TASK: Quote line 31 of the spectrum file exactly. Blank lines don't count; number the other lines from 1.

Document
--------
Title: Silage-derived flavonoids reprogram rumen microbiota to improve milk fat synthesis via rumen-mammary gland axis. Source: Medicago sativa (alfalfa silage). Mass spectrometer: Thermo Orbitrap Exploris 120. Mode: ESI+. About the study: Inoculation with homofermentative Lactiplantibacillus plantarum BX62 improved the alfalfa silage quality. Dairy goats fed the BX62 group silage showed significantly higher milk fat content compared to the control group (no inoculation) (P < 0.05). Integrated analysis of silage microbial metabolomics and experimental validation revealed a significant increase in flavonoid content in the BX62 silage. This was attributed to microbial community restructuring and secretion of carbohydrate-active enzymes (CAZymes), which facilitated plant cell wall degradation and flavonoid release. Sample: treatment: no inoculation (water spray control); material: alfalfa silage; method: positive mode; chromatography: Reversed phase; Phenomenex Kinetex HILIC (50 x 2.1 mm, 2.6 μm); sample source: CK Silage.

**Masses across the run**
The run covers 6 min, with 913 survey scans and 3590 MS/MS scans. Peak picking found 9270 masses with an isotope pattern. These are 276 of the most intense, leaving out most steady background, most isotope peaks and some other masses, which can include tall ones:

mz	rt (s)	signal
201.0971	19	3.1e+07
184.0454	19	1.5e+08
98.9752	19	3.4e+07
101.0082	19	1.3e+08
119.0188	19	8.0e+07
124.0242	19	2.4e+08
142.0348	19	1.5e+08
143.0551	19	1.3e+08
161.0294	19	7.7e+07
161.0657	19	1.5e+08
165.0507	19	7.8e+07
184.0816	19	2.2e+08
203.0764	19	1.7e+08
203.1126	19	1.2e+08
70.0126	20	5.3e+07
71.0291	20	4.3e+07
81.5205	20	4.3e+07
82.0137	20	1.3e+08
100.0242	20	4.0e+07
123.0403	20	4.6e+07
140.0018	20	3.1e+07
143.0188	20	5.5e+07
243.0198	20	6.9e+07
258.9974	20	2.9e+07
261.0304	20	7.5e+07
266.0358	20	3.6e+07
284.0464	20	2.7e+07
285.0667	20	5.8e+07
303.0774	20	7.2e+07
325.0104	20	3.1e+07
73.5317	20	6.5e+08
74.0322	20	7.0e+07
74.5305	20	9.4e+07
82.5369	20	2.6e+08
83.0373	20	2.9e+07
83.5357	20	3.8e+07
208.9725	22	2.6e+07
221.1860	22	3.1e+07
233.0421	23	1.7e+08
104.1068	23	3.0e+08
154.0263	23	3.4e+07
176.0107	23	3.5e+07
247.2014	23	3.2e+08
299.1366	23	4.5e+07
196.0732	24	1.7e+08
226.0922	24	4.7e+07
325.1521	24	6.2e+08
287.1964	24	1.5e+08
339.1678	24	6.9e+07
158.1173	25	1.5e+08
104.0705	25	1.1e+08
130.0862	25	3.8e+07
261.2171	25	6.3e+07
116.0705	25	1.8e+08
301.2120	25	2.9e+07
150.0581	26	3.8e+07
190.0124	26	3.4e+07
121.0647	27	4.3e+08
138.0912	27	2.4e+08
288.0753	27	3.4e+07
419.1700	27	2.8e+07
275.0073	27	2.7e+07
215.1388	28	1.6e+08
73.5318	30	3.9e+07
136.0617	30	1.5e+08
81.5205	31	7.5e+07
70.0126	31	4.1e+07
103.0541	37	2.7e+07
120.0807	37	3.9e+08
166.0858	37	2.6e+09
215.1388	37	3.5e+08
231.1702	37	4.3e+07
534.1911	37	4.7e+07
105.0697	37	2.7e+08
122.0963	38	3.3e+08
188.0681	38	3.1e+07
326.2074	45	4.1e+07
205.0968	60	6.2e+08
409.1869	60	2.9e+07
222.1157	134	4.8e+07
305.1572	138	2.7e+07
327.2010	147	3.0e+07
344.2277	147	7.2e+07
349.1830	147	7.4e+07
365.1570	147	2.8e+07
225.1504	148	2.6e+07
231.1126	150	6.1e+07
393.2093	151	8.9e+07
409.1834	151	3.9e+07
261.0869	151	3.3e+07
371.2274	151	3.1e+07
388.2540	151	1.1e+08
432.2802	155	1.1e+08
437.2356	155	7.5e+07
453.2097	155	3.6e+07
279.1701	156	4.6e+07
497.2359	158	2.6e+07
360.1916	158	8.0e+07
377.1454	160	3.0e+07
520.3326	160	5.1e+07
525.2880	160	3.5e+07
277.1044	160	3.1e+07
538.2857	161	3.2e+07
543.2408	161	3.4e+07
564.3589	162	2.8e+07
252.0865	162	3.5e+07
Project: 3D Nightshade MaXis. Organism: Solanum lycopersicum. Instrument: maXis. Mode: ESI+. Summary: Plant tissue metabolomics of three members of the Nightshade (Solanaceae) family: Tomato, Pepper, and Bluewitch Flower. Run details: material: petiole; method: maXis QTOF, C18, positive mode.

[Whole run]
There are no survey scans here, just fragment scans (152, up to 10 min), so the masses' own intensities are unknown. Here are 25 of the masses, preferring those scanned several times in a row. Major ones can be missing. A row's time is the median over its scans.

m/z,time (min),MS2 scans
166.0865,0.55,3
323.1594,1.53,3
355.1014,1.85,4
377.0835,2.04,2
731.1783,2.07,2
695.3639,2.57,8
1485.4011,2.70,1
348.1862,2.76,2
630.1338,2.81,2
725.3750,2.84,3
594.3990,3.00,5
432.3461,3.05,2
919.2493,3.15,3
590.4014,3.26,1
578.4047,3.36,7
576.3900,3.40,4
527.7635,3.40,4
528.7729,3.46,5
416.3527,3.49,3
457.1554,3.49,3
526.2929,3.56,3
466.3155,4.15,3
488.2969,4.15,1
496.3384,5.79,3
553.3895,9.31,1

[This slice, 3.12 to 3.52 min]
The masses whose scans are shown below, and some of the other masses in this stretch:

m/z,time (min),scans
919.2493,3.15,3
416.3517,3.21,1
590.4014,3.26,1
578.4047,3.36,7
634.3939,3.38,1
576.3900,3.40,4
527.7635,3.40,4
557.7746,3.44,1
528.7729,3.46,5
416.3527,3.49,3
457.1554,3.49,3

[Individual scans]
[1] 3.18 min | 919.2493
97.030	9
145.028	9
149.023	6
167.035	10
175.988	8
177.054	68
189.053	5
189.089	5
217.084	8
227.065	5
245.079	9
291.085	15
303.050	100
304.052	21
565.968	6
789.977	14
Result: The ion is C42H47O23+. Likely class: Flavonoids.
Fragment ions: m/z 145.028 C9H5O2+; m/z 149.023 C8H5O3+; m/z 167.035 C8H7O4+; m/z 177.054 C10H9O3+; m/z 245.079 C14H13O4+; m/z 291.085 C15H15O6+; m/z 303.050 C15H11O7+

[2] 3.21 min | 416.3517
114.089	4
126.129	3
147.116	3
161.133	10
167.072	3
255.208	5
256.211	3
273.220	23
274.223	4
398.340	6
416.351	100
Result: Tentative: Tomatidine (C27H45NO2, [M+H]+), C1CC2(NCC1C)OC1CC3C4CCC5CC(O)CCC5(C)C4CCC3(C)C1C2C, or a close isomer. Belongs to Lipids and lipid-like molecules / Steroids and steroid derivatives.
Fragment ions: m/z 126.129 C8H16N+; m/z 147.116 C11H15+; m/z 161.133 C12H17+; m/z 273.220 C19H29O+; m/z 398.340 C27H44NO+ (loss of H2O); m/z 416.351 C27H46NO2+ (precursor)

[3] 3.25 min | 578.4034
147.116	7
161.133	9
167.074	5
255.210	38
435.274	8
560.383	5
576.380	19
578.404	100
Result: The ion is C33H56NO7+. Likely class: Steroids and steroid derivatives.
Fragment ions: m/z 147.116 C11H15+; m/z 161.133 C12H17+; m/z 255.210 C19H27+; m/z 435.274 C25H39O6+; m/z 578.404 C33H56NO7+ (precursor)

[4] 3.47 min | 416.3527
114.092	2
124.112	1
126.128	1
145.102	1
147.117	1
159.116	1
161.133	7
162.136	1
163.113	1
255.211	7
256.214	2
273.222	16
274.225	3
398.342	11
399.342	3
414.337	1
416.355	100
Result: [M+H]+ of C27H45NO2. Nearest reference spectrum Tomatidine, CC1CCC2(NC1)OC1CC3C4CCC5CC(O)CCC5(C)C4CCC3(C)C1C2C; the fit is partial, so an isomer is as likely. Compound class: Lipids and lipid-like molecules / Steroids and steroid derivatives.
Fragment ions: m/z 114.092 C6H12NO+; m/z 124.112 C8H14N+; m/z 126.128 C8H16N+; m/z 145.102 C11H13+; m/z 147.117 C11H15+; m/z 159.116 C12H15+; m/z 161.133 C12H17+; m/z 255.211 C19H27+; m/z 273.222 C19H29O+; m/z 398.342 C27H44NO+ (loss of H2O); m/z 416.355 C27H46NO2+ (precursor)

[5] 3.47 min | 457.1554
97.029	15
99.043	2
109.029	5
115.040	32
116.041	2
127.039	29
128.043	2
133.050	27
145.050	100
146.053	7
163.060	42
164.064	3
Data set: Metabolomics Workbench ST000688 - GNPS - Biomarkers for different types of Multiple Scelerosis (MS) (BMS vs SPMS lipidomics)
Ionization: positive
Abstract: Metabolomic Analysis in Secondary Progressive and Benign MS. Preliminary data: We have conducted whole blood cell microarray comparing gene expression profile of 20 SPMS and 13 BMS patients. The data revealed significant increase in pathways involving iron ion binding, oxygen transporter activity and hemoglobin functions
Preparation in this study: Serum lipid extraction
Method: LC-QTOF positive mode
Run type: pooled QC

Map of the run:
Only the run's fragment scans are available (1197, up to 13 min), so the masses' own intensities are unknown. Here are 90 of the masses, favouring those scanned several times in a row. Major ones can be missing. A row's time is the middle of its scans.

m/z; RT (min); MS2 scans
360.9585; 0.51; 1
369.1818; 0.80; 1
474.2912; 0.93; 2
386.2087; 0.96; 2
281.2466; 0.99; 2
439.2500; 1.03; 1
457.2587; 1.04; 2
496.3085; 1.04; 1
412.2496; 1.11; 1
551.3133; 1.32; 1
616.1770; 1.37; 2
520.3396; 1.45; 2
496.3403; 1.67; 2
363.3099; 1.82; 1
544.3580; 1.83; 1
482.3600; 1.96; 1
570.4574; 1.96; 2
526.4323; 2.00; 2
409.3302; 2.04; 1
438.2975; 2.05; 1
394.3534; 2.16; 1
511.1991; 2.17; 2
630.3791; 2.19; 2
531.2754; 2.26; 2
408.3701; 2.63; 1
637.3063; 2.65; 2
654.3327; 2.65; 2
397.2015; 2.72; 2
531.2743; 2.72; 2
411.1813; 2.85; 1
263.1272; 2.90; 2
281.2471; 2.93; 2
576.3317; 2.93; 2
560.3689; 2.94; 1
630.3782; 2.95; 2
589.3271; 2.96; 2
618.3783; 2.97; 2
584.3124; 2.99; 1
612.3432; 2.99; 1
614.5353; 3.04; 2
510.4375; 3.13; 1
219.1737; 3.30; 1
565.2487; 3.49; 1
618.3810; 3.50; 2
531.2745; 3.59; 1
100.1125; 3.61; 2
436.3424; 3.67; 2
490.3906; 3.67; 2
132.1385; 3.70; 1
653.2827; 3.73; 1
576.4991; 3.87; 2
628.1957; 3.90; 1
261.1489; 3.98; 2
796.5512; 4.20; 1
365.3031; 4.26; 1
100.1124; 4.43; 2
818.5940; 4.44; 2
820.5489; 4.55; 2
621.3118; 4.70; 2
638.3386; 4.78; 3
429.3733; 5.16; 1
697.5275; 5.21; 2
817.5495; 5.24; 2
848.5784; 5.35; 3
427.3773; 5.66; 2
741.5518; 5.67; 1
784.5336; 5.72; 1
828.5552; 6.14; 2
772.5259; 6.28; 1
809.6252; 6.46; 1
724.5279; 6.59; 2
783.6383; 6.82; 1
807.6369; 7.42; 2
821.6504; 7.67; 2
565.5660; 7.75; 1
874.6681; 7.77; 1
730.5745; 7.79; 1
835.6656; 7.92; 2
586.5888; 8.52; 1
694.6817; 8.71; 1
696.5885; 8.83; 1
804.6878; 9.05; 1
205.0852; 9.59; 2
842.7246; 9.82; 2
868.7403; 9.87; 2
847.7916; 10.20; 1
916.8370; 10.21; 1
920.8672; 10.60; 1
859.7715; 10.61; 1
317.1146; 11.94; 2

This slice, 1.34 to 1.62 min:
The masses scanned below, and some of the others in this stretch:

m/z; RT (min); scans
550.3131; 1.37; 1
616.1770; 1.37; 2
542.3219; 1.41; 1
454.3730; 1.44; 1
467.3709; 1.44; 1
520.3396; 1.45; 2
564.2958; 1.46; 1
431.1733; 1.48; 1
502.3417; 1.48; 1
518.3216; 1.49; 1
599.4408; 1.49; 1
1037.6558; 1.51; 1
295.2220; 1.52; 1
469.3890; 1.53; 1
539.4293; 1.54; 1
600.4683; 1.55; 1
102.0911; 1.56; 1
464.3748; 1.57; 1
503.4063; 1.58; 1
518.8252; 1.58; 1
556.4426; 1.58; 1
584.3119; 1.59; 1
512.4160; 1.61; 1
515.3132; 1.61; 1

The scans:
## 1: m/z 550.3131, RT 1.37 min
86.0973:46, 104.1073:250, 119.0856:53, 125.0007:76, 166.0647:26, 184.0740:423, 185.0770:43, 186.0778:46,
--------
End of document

284.0464	20	2.7e+07